Aerial view of the Benicia–Martinez Bridge. From left to right: Southbound span (1962) Railway (1930) and Northbound span (2007)
|Official name||George Miller, Jr. Memorial Bridge (southbound span), Congressman George Miller Benicia–Martinez Bridge (northbound span)|
|Carries||9 lanes of I-680, pedestrians and bicycles on southbound span|
|Locale||Martinez and Benicia, California, U.S.|
|ID number||28 0153|
|Design||Truss bridge (southbound span), segmental bridge (northbound span)|
|Total length||1.7 miles (2.7 km, 8,976 feet)|
|Longest span||528 feet (160.93 m) (7 spans)|
|Clearance below||138 feet (42.1 m)|
|Toll||Cars (northbound only)
$5.00 (cash or FasTrak), $2.50 (carpools during peak hours, FasTrak only)
The Benicia–Martinez Bridge refers to three parallel bridges which cross the Carquinez Strait just west of Suisun Bay; the spans link Benicia, in the U.S. state of California on the north side with Martinez, California on the south. The two automobile bridges are referred to collectively as "The Benicia Bridge".
The 1.2-mile (1.9 km) deck truss bridge opened in 1962 to replacethe last automotive ferry service in the San Francisco Bay Area. The 1962 bridge has seven 528-foot (161 m) spans and 138 feet (42 m) of vertical clearance, now carrying four lanes of southbound traffic, as well as a path for pedestrians and bicyclists. A 1.7-mile (2.7 km) bridge was built alongside and opened on August 25, 2007 with five lanes of northbound traffic. The cost of the 1962 span was US$25 million and US$1.3 billion for the 2007 span. The bridge is part of Interstate 680, major transportation link, and connects other heavily traveled freeways.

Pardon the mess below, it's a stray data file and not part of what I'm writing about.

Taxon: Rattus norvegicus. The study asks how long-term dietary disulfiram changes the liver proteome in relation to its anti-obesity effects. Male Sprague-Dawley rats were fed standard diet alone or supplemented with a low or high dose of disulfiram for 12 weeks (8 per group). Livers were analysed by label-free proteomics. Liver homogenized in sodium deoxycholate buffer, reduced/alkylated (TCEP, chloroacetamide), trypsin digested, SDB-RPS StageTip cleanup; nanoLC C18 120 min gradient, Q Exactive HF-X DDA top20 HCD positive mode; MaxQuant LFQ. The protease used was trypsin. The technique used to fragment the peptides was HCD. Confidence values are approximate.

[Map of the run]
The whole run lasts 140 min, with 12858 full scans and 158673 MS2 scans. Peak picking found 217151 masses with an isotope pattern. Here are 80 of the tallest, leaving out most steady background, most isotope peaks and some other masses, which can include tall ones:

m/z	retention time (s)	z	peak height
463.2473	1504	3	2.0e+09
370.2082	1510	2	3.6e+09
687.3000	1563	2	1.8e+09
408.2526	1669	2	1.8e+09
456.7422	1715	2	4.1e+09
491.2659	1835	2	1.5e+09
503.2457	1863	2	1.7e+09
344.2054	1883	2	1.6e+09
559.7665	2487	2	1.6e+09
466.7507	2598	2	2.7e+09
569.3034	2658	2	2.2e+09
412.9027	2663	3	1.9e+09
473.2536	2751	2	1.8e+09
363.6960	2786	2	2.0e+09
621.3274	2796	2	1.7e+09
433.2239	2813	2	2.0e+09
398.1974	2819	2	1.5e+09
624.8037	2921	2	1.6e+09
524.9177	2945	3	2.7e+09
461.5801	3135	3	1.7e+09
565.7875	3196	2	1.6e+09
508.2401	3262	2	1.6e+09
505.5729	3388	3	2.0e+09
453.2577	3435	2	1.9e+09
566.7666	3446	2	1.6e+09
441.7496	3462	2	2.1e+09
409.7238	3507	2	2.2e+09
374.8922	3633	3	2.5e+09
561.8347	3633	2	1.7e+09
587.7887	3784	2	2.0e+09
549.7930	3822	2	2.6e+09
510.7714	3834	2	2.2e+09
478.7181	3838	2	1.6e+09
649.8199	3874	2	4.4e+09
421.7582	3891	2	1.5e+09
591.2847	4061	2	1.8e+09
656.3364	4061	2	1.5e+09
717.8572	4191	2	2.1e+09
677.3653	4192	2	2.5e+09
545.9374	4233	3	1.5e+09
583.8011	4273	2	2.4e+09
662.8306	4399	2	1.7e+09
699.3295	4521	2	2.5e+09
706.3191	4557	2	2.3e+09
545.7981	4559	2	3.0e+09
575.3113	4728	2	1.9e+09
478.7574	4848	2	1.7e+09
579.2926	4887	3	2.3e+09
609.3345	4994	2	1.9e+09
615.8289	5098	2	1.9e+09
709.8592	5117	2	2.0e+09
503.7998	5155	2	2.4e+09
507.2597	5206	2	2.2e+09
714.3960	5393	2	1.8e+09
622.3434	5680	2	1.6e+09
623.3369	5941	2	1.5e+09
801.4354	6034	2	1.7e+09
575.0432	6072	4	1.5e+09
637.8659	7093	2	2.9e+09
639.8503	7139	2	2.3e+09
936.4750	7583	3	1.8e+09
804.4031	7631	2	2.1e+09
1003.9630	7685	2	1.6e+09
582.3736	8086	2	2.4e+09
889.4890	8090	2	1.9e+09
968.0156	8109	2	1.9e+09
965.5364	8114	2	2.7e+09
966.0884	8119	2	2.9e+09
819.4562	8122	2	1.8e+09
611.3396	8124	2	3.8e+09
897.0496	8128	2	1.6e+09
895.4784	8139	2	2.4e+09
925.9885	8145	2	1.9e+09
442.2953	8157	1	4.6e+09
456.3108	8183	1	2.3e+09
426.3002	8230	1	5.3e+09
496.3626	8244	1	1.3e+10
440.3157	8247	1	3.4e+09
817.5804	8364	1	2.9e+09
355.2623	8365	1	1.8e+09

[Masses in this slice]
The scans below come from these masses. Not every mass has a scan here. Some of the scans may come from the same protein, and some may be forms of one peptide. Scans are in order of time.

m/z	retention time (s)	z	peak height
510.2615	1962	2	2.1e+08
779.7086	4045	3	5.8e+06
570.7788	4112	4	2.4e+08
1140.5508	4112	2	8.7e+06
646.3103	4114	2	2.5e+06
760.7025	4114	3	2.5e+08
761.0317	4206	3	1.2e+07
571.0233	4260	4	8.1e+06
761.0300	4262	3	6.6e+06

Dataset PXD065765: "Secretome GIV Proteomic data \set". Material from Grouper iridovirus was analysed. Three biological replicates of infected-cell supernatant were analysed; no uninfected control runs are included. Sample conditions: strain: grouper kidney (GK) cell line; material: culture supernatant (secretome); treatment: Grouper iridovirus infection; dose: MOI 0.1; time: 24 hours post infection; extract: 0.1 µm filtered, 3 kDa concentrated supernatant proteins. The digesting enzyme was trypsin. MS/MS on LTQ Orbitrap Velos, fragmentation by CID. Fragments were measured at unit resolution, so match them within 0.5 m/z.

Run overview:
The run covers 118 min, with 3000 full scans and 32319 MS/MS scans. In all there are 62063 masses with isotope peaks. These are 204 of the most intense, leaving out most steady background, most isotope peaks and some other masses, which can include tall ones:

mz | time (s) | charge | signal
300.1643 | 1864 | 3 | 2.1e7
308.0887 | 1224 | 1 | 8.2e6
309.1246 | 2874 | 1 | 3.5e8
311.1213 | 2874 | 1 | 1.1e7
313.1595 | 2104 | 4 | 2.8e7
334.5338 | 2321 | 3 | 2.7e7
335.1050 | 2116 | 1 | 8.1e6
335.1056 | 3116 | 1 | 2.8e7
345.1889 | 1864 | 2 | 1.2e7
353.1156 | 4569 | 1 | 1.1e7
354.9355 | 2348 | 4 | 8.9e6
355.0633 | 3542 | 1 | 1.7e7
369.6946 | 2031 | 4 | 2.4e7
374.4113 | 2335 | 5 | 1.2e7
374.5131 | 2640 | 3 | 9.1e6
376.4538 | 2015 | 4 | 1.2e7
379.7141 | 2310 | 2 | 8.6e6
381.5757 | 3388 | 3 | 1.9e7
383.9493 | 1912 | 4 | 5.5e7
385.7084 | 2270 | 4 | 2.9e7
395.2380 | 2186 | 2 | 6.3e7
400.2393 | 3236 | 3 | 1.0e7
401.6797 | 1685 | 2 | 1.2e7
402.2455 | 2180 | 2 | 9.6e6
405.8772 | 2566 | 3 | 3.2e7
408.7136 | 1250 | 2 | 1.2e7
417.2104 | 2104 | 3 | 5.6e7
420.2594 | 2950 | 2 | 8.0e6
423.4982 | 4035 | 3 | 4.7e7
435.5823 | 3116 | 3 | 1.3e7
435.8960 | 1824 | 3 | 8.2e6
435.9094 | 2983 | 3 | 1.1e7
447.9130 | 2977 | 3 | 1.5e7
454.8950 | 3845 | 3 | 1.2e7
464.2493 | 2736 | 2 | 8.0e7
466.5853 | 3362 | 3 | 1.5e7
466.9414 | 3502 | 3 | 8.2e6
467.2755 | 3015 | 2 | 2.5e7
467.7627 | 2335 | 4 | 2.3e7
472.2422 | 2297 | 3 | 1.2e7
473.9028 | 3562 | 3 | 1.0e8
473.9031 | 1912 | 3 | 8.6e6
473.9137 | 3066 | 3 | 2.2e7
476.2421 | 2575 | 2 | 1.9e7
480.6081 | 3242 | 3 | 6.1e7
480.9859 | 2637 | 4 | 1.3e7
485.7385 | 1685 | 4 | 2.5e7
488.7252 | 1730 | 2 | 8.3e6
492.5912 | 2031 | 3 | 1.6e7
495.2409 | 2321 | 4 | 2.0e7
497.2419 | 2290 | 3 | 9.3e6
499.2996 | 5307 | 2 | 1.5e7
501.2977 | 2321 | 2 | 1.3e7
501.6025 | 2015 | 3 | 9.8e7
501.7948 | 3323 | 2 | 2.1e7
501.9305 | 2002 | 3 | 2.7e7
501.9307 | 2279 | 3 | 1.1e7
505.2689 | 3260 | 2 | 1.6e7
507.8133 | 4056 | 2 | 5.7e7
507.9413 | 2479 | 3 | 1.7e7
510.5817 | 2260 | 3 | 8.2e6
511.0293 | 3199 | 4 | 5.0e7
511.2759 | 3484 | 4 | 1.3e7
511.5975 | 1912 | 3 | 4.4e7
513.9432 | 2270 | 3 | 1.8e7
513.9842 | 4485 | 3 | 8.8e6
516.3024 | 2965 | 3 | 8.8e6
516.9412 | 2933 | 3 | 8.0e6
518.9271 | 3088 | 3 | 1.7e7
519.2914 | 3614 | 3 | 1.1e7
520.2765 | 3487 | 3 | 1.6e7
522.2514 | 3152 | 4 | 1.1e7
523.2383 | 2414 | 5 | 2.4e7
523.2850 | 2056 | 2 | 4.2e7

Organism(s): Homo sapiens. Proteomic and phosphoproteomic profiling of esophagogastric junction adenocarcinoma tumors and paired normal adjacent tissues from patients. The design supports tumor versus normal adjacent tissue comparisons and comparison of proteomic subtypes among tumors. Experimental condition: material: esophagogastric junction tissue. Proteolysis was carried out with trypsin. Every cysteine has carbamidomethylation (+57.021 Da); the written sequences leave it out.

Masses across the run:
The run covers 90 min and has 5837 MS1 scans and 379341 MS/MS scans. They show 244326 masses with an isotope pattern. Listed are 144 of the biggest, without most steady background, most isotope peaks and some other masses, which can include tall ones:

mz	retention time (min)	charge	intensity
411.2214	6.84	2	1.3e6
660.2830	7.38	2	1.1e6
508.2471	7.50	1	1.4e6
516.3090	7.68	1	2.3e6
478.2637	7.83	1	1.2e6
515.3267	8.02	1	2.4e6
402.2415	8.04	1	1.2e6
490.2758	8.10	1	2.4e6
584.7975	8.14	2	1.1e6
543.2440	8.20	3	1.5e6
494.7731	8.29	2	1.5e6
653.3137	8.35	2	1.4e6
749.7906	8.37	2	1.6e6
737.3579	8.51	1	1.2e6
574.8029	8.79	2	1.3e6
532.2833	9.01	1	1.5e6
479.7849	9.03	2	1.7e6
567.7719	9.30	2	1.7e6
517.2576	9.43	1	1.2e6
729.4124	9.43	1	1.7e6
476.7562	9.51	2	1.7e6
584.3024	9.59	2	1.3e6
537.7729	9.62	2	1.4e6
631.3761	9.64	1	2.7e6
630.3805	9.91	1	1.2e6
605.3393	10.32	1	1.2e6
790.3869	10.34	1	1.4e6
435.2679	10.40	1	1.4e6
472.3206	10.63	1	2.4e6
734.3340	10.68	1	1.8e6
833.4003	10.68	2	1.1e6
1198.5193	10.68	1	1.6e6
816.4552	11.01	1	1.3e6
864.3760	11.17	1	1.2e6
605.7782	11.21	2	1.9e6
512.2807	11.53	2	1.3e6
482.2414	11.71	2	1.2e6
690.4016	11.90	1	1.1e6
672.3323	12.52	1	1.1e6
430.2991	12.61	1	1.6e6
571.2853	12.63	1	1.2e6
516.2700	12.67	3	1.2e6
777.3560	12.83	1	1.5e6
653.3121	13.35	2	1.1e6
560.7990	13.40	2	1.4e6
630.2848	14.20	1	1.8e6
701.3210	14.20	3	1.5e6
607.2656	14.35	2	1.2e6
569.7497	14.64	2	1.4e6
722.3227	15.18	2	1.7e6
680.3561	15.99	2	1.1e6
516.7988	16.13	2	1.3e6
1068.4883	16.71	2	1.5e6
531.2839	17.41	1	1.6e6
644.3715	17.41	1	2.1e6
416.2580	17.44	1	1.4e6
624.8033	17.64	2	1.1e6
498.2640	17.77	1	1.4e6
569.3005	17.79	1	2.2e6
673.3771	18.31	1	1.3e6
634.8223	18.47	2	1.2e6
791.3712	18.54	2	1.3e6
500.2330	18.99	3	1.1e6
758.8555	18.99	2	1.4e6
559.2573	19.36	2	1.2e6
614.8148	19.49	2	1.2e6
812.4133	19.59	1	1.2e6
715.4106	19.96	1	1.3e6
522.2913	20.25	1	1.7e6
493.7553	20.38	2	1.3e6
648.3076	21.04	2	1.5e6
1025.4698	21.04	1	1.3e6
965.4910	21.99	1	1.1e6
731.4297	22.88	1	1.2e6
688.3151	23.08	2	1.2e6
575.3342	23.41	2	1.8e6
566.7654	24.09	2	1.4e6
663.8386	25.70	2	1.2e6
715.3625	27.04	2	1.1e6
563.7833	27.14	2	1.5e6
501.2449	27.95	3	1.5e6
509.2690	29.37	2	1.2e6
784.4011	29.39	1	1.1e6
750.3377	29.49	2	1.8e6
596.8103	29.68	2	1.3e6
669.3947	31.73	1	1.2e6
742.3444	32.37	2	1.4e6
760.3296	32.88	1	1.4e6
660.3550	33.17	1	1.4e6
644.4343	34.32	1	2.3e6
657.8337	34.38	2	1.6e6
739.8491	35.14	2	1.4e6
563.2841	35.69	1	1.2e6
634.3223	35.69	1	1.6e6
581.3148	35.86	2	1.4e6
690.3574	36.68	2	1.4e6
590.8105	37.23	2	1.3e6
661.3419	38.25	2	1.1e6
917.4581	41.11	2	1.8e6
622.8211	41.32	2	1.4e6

Between the two vehicle bridges is a Union Pacific Railroad bridge, the first bridge at this location, built between April 1929 and October 1930 by Southern Pacific. It is used by Union Pacific and BNSF (trackage rights) freight trains and 36 scheduled Amtrak passenger trains each weekday. Passenger trains include the long-distance trains California Zephyr and Coast Starlight and short-haul Capitol Corridor trains.
Tolls are only collected from northbound traffic at the toll plaza on the south side of the bridge. Since July 2010, the toll rate for passenger cars is $5. During peak traffic hours, carpool vehicles carrying three or more people or motorcycles pay a discounted toll of $2.50. Drivers may either pay by cash or use the FasTrak electronic toll collection device.
The toll plaza has nine lanes with toll booths and another nine lanes with open road tolling (ORT) in two zones. One ORT zone has two travel lanes and four shoulder lanes. The other ORT zone has one carpool travel lane with two shoulder lanes. This bridge is the first open road tolling facility in Northern California and the first bridge with open road tolling in California.